The announcement yesterday by Fatah-Intifada leader Abou Moussa that he refuses to disarm his Palestinian militants outside refugee camps in Lebanon caused outrage .
The Lebanese cabinet will reportedly be discussing this issue during its Tuesday’s meeting.
Ministerial sources told Al-Hayat newspaper that Abou Moussa’s position “is a challenge to the Lebanese government and the national dialogue.”
Moussa said after a visit to Sidon Municipality head Abdel Rahman al-Bizri , in response to a question: ” Even if Syria sends a signal to Prime Minister Saad Hariri to disarm the militants outside refugee camps, we will not disarm” . He added “we are allies of Syria but we make our own decisions.”
Any “decision on Palestinian arms in Lebanon is an internal Palestinian decision that has nothing to do with any other party.” Moussa added
The Phalange Party which is headed by former president Amin Gemayel warned in a statement against “the dangers of staying silent regarding this old-new approach which contradicts with the latest ministerial Policy Statement and the resolutions of the national dialogue committee which voted unanimously on disarming (Palestinian factions) outside the camps.”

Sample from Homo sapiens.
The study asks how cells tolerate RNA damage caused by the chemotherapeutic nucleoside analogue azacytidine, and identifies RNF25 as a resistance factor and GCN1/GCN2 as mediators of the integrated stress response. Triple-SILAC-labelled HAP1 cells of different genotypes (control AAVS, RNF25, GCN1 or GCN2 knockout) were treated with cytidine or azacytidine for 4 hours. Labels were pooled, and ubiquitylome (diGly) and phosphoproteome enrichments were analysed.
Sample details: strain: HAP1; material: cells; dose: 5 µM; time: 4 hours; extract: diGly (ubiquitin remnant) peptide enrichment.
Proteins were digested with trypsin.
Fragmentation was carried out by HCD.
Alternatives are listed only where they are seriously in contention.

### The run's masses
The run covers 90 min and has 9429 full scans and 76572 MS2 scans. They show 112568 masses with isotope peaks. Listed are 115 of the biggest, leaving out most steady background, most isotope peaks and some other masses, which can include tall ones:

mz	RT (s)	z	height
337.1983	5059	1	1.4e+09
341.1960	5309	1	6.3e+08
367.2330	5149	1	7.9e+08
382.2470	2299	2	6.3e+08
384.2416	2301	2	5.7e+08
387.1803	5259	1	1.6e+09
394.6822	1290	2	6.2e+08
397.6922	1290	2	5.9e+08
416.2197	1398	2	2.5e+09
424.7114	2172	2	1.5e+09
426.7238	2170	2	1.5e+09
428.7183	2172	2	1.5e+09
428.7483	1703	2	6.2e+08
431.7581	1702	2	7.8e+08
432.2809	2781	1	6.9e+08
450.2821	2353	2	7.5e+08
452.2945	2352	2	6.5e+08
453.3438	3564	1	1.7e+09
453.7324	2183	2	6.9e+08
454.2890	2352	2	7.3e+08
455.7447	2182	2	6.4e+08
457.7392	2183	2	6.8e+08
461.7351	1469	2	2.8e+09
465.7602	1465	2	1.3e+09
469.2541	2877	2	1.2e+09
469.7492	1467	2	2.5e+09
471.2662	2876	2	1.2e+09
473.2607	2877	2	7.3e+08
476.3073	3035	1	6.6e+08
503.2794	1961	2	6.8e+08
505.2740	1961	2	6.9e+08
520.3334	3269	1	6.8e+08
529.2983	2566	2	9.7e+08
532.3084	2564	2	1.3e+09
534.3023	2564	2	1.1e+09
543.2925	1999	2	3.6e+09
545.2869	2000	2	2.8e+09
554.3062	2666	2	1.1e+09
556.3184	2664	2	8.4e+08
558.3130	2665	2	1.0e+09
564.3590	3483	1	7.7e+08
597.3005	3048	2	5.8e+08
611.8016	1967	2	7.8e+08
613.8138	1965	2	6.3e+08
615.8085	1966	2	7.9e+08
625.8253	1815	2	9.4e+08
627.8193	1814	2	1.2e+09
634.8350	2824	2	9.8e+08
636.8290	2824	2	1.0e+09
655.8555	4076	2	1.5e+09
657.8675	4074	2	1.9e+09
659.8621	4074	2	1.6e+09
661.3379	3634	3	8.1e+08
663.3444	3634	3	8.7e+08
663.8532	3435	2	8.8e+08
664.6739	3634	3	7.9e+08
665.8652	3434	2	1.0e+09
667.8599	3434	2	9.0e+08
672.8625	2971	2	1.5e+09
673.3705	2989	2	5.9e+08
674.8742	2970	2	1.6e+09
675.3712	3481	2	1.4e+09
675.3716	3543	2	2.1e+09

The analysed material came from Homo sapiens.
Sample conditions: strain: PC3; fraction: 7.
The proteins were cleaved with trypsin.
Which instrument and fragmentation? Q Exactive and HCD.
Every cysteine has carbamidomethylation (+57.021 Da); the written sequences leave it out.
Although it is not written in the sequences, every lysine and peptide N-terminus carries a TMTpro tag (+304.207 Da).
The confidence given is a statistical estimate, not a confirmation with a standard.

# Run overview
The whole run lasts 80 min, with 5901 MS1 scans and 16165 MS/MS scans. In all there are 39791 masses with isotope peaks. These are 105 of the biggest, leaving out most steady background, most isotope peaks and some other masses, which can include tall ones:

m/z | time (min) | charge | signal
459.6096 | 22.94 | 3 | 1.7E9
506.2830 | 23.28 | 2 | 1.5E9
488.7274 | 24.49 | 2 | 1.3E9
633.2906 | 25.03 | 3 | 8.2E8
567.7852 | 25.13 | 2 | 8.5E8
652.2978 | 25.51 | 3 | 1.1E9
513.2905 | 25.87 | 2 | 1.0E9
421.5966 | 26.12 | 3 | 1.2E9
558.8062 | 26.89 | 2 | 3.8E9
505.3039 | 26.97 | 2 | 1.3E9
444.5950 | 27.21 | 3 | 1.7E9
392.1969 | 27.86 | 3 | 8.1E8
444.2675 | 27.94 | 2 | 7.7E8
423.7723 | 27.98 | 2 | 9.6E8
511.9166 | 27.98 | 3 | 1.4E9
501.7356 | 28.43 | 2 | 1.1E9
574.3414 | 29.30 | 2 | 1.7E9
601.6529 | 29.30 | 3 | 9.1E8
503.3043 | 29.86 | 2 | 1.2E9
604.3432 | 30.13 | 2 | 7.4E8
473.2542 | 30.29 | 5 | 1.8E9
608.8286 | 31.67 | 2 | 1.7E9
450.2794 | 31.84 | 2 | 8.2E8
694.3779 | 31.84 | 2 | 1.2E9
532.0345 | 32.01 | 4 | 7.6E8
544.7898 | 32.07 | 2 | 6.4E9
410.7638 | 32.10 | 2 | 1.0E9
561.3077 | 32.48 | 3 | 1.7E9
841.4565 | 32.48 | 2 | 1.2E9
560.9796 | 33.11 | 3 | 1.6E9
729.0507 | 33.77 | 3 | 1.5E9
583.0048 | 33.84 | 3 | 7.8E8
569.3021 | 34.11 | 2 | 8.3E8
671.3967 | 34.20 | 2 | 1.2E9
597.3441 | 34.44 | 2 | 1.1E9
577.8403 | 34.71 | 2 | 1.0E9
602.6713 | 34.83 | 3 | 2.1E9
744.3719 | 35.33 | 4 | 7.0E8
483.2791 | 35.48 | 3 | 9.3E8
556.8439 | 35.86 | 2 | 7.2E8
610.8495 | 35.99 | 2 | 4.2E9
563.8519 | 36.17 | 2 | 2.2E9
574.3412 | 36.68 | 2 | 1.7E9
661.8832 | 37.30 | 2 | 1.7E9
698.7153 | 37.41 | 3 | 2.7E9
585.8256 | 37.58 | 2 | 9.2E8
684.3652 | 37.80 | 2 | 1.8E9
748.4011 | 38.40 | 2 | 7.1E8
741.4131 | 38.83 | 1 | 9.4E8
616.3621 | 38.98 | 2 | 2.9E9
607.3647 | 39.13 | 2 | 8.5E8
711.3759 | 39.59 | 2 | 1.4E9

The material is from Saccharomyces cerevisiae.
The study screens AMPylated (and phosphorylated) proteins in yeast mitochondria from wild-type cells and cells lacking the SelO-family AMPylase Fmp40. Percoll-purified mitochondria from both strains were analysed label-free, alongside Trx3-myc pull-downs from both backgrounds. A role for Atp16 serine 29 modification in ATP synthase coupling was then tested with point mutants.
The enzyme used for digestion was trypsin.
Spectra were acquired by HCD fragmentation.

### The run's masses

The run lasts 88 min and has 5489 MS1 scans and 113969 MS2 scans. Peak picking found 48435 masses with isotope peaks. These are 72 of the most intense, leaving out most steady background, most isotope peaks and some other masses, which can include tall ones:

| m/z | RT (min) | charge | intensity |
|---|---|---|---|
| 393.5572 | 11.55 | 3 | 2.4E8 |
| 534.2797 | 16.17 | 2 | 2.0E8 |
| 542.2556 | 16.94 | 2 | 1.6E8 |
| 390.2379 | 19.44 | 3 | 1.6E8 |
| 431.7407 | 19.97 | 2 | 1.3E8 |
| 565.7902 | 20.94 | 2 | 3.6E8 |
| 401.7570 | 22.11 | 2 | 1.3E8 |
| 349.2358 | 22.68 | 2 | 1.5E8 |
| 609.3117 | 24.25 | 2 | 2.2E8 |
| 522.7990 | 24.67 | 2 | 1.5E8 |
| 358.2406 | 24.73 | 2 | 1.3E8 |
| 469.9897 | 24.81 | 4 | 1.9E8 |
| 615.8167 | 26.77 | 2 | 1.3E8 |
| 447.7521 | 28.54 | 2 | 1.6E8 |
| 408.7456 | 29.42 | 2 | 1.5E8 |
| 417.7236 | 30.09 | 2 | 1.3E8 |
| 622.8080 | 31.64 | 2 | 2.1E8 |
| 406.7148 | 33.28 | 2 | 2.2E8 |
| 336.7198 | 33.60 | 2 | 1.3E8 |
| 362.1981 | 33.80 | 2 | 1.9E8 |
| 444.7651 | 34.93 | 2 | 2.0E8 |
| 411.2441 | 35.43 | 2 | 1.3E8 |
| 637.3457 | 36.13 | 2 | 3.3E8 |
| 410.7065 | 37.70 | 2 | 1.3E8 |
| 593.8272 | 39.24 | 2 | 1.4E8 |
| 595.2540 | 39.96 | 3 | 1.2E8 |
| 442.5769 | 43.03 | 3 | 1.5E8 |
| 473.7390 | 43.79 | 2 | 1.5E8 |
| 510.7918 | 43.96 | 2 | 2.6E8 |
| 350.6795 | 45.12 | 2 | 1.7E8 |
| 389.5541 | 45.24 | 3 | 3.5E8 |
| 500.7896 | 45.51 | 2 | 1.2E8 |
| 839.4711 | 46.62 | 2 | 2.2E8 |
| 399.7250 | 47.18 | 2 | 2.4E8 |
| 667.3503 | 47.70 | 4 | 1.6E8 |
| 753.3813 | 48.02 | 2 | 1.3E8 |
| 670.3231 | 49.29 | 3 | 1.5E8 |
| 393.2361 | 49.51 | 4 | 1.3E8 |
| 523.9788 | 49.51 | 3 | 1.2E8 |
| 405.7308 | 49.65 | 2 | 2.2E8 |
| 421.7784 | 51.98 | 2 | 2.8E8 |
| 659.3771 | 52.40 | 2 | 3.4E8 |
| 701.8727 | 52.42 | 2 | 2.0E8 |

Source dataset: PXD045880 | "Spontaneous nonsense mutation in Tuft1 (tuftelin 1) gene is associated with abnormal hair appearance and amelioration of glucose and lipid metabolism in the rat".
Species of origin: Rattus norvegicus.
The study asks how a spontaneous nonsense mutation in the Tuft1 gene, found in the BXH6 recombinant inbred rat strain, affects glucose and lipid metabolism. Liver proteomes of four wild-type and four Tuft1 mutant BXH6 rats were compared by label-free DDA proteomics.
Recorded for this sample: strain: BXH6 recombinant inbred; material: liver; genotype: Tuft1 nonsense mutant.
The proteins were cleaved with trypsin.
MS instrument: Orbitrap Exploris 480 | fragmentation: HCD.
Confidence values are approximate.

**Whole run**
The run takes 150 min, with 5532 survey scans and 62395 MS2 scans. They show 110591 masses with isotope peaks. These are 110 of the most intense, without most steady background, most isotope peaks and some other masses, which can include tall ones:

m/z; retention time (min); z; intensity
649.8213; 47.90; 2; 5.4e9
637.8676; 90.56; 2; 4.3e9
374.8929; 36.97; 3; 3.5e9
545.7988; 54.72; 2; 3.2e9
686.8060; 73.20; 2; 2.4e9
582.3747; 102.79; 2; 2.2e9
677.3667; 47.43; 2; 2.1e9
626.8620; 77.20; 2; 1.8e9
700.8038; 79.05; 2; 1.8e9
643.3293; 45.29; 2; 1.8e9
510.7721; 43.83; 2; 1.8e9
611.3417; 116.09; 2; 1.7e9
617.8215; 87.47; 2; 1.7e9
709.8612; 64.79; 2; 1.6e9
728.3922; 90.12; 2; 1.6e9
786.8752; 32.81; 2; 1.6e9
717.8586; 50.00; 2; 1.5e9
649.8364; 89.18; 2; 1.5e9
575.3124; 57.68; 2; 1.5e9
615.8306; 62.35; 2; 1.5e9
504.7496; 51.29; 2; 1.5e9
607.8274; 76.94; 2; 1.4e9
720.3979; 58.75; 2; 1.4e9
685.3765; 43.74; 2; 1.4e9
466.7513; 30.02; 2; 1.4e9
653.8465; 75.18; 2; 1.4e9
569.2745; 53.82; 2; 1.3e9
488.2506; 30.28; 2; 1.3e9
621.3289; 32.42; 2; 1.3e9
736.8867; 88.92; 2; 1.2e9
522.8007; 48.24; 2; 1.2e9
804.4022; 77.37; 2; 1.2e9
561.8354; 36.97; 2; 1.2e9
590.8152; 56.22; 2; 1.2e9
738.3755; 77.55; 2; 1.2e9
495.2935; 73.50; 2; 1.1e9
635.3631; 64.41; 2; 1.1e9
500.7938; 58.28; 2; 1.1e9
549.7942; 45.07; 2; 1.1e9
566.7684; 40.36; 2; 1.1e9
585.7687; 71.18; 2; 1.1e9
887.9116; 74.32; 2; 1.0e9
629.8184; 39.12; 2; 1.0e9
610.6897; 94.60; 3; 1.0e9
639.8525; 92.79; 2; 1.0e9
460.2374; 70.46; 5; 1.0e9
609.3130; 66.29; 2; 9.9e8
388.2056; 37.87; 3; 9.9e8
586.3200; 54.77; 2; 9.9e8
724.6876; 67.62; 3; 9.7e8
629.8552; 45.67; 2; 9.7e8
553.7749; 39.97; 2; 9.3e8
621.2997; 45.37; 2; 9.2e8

The statement added :The latest stances by Fatah-Intifada leader contradict with “the positive atmospheres which prevailed in parallel with the visit of PM Saad Hariri to the Syrian capital … after the (Syrian-Lebanese) dialogue tackled the fate of these Palestinian weapons.”
Palestinian mainstream Fatah spokesman Aboul Ainain told Future TV :” Abou Moussa wanted to return to life after losing it since 1983, and his talk is a disservice to Syria, especially after Hariri’s visit ”
Former MP Samir Franjiyeh told Future TV : Abou Moussa confirmed the fears of the Lebanese about the Palestinian arms outside the camps”
Lebanese MP Ghassan Mukhaiber rejected Abou Moussa’s statements and said the decision to disarm the Palestinians outside the camp is a Lebanese decision because it it is about Lebanese sovereignty first and foremost
Abou Moussa reportedly led the PLO units that perpetrated the Damour Massacre on 20 January 1976 during the Lebanese Civil War.
Originally part of the mainstream Fatah , Fatah al-Intifada broke away from the organization in 1983.
Fatah al-Intifada was formed with Syrian support.
Fatah al-Islam which fought the Lebanese army in 2007 for 106 days resulting in hundreds of deaths was formed by members of Fatah al-Intifada